Saturday, 20 January 2018

B a l a n c e

It was a cold and rainy day in January. The morning never really arrived, it was almost dark outside and the curtain made the bedroom gloomy and shadowy. I woke up, confused as to whether it was Friday or Saturday - but hearing 'Saturday' brought some, but little, relief.

Becoming a teacher is one of the best decisions I have ever made. It's the only job I have ever enjoyed, and it's challenging in a new way. It's not like getting your head around why you actually hate Cathy more than Heathcliff; if your dissertation actually makes sense or everyone thinks it's more made up and conceptual than it actually is; or if you've got on the right bus and, if you have, why it seems like it's going in the wrong direction. 

Imagine you're cooking a meal for 30 people you've never met. You've got a few recipes, but none of them are complete, and missing quite a lot of the key instructions. You need to source all the ingredients yourself, and you're not sure how easy it will be to get hold of them. Some people have allergies, you know that, but you're not really sure what they are and whether they're more intolerances than allergies. You don't really know what kind of food these people like, and how fussy they're going to be if they're not keen - they might even refuse to eat it full stop. You have one oven, and not enough time on the day to prepare and cook all the food, so you need to spend most of the day/evening before making sure everything's ready. When the guests arrive, they eat the meal. Some guzzle it down, and you can tell they've enjoyed it; others liked one course but not another; and some just pushed it around their plate, moaned about the food and ruined the dinner for others. At the end of the evening you feel relieved, but also aware that you could have done better and that, next time, you'll know better. Hopefully. Depending on the circumstances.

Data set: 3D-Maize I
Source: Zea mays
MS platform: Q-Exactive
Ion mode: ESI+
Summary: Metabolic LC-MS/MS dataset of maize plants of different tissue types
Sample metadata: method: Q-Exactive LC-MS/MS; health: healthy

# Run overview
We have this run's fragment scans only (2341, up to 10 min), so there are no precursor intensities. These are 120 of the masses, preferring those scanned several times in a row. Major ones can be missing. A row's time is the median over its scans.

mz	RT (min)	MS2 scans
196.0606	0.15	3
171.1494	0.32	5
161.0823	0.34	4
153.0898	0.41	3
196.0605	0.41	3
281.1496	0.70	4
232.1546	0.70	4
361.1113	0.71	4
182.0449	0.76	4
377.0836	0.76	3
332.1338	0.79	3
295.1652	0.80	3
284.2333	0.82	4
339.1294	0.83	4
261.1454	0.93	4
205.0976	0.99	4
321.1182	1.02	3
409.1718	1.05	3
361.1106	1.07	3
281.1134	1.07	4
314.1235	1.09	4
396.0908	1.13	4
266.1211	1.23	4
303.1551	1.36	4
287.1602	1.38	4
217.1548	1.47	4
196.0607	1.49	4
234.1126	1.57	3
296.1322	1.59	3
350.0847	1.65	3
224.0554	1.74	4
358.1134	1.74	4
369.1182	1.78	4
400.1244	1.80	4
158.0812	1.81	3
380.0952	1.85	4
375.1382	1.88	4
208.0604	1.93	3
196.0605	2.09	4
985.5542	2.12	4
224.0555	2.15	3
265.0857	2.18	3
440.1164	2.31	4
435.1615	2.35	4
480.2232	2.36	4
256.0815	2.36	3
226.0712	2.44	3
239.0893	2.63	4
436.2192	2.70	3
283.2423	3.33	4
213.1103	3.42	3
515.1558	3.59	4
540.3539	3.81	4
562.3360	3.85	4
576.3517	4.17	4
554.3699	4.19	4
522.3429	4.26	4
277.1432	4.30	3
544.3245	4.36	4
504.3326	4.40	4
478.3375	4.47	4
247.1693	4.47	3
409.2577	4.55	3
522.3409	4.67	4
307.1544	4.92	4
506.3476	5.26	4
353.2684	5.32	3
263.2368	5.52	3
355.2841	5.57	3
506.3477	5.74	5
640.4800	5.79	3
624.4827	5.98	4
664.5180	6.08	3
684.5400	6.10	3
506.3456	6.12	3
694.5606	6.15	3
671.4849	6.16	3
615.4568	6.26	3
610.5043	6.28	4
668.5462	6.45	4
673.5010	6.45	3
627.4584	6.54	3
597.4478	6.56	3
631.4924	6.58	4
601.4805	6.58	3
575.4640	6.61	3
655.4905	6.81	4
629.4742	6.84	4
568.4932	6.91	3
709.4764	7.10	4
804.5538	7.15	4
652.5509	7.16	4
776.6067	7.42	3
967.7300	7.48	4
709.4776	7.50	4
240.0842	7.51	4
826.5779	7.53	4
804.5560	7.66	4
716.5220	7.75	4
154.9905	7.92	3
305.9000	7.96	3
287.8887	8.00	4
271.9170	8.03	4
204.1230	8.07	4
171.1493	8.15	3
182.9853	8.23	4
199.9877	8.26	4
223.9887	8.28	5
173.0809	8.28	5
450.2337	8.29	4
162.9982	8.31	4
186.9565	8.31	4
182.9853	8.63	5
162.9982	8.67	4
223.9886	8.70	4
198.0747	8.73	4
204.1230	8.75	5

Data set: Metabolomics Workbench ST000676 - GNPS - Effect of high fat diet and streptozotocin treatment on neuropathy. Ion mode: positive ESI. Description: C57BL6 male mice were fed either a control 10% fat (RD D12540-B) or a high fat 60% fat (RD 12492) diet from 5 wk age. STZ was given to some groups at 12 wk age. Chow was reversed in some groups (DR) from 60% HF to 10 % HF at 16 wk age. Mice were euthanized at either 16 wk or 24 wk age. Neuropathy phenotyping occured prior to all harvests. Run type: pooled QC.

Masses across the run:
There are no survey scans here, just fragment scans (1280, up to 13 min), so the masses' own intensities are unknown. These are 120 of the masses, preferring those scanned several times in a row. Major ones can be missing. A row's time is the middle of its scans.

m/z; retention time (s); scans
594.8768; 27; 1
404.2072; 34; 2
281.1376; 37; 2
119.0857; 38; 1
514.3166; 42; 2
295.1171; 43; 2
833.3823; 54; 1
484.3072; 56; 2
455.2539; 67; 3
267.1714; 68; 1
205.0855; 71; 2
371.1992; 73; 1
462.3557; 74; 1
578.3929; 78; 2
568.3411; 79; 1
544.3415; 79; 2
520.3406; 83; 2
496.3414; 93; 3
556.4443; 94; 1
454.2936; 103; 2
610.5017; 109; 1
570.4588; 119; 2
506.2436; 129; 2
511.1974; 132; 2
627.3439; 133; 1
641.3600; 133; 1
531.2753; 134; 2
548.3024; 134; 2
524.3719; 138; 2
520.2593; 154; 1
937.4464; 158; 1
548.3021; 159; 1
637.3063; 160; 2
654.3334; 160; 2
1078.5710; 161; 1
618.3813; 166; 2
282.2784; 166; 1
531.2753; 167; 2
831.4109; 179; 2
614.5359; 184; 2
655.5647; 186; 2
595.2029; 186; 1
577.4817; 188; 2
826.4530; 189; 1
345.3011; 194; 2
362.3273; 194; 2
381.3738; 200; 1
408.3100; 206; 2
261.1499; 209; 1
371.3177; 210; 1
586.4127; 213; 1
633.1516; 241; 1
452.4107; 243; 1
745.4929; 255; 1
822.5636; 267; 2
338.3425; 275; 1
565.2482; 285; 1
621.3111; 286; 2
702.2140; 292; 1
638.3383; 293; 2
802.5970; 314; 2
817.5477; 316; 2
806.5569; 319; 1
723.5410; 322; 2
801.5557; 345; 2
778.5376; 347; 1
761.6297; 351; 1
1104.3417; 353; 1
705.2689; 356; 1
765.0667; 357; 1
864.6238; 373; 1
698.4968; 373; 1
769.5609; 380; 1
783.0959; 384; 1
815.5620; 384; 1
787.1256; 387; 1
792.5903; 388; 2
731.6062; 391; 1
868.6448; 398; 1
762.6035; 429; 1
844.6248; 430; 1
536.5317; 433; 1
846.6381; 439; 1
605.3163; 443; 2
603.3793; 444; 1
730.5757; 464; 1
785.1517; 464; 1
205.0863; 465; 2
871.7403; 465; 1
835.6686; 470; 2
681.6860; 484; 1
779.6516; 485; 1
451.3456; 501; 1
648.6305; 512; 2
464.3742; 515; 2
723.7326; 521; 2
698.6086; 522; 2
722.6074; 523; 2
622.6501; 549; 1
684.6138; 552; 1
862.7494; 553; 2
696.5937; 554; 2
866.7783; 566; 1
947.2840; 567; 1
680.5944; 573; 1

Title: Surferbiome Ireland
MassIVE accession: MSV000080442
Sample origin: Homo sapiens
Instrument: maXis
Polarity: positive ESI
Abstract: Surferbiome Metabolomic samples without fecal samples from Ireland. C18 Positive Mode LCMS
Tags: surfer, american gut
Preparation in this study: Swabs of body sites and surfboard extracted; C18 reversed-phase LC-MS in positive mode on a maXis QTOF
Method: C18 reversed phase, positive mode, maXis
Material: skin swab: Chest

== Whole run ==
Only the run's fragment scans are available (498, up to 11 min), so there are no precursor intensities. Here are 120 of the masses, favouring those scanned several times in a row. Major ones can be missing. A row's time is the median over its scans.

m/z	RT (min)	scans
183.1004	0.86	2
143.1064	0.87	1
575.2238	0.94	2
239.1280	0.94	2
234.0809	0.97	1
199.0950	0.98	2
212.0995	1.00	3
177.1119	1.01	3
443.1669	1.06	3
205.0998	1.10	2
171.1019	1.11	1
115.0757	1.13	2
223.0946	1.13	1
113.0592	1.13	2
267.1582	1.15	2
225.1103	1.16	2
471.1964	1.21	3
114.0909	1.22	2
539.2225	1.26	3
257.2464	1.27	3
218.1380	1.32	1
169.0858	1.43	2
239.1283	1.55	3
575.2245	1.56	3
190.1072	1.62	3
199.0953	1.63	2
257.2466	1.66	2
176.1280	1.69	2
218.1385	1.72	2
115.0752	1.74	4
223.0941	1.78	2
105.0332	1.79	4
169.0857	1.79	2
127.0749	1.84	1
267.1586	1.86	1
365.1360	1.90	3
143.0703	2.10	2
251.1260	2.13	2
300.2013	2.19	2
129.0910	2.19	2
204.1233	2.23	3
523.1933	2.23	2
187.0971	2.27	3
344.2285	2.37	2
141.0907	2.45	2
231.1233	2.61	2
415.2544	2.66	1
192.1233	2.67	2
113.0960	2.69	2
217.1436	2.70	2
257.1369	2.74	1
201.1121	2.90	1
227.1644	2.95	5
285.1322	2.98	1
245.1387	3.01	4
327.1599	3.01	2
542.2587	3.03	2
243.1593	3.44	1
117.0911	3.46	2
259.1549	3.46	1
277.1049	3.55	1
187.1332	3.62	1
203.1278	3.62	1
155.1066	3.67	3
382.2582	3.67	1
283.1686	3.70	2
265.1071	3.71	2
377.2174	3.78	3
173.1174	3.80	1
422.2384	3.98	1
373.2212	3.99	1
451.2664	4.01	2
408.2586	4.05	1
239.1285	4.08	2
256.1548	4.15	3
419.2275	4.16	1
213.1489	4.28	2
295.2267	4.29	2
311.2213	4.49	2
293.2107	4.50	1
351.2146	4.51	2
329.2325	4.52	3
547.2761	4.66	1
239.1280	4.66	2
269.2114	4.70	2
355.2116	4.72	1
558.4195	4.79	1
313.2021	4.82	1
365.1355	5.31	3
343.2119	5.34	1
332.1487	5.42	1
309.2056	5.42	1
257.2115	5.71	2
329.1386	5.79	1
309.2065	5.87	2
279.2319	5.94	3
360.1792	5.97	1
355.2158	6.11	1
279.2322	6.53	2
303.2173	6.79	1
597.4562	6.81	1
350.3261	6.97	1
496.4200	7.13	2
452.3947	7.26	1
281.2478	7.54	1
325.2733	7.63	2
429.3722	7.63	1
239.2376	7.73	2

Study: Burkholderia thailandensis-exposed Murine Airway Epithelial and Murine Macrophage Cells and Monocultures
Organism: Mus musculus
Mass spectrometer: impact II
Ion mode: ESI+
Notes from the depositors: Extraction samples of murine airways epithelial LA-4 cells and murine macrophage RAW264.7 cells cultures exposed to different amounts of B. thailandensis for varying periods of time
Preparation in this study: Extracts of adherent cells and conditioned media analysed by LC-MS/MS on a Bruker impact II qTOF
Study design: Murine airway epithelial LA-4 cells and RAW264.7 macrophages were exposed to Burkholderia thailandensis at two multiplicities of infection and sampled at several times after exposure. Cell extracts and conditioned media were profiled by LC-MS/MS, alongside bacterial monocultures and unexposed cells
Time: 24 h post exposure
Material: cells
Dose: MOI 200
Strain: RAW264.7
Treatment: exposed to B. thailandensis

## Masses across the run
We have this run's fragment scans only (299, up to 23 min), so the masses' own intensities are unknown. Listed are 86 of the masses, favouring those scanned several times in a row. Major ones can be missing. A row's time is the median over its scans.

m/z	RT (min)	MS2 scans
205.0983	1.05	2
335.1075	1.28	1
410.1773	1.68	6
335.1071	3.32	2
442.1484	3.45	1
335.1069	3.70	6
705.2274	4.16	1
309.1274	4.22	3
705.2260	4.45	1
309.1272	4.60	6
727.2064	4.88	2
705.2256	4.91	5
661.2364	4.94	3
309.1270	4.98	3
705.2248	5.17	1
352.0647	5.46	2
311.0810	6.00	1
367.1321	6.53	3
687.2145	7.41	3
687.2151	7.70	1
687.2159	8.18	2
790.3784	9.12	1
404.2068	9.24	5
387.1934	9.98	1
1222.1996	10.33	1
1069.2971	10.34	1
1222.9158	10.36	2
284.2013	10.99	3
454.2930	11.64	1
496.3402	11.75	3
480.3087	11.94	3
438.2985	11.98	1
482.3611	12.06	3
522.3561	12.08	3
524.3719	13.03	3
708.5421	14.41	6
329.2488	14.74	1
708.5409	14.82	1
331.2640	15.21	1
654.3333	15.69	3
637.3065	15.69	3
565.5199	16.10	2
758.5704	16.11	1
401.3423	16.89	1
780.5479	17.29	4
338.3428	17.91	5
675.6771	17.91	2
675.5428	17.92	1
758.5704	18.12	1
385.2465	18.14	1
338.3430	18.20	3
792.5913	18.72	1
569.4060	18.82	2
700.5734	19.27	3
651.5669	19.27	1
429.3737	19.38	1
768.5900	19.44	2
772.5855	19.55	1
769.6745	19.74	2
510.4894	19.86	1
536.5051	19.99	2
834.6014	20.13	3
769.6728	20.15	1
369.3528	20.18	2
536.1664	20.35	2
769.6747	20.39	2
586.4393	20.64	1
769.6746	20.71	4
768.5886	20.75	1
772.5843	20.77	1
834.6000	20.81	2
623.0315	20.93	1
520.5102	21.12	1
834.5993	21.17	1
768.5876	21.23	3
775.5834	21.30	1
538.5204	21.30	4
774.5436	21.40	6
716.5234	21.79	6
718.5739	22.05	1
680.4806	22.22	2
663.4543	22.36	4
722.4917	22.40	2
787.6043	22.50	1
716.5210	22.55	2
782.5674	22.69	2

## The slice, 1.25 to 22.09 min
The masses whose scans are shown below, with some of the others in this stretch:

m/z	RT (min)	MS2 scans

And that's what teaching is like. I look forward to going to work almost every day, and I want to be there and I want to be better. But work isn't just what's in the classroom, it's the preparation and the marking and the constant necessary, but semi-unavoidable reflection on everything you've done and are doing. And much like making the meal, it's the fear and the preparation and the relief and the responsibility that's the hardest. So whilst the absence of an alarm, and slower start on a Saturday morning is much needed, it still doesn't feel like the end of the week. 

That's where balance comes in. Before I started my PGCE, a friend said "it's the best but the most bonkers year of your life" and that sums it up perfectly for me. I feel like I'm all over the place a lot of the time, in my head more than anything else. It's about managing the workload and the guilt of the workload, and learning to switch off to lesson rationales, PowerPoint animations, and whether the printer will still have that frustrating streak on it on Monday, and being able to relax and enjoy the time that you have that is, and should be, yours.  Sometimes it's about being selfish and saying no because you're too tired to do the yes and putting yourself first; but it's also about recognising who the no is for - and whether you're not doing your life in favour of always giving 110% for everyone else's. 

Under the stress of the training, and in the seemingly endless cycle of sleep-teach-mark-repeat, I still don't know how teachers find the time and the mindset to be totally relaxed (and would welcome any suggestions!). Finding the balance seems paramount, to strength, sanity and sustainability. Saturdays should be Saturdays, no matter how dark and rainy, and the weekend should be something to look forward to rather than tainted with guilt. And sometimes you need to remember that if they didn't like the food, they can always get a McDonald's on the way home - and they might like it next time. 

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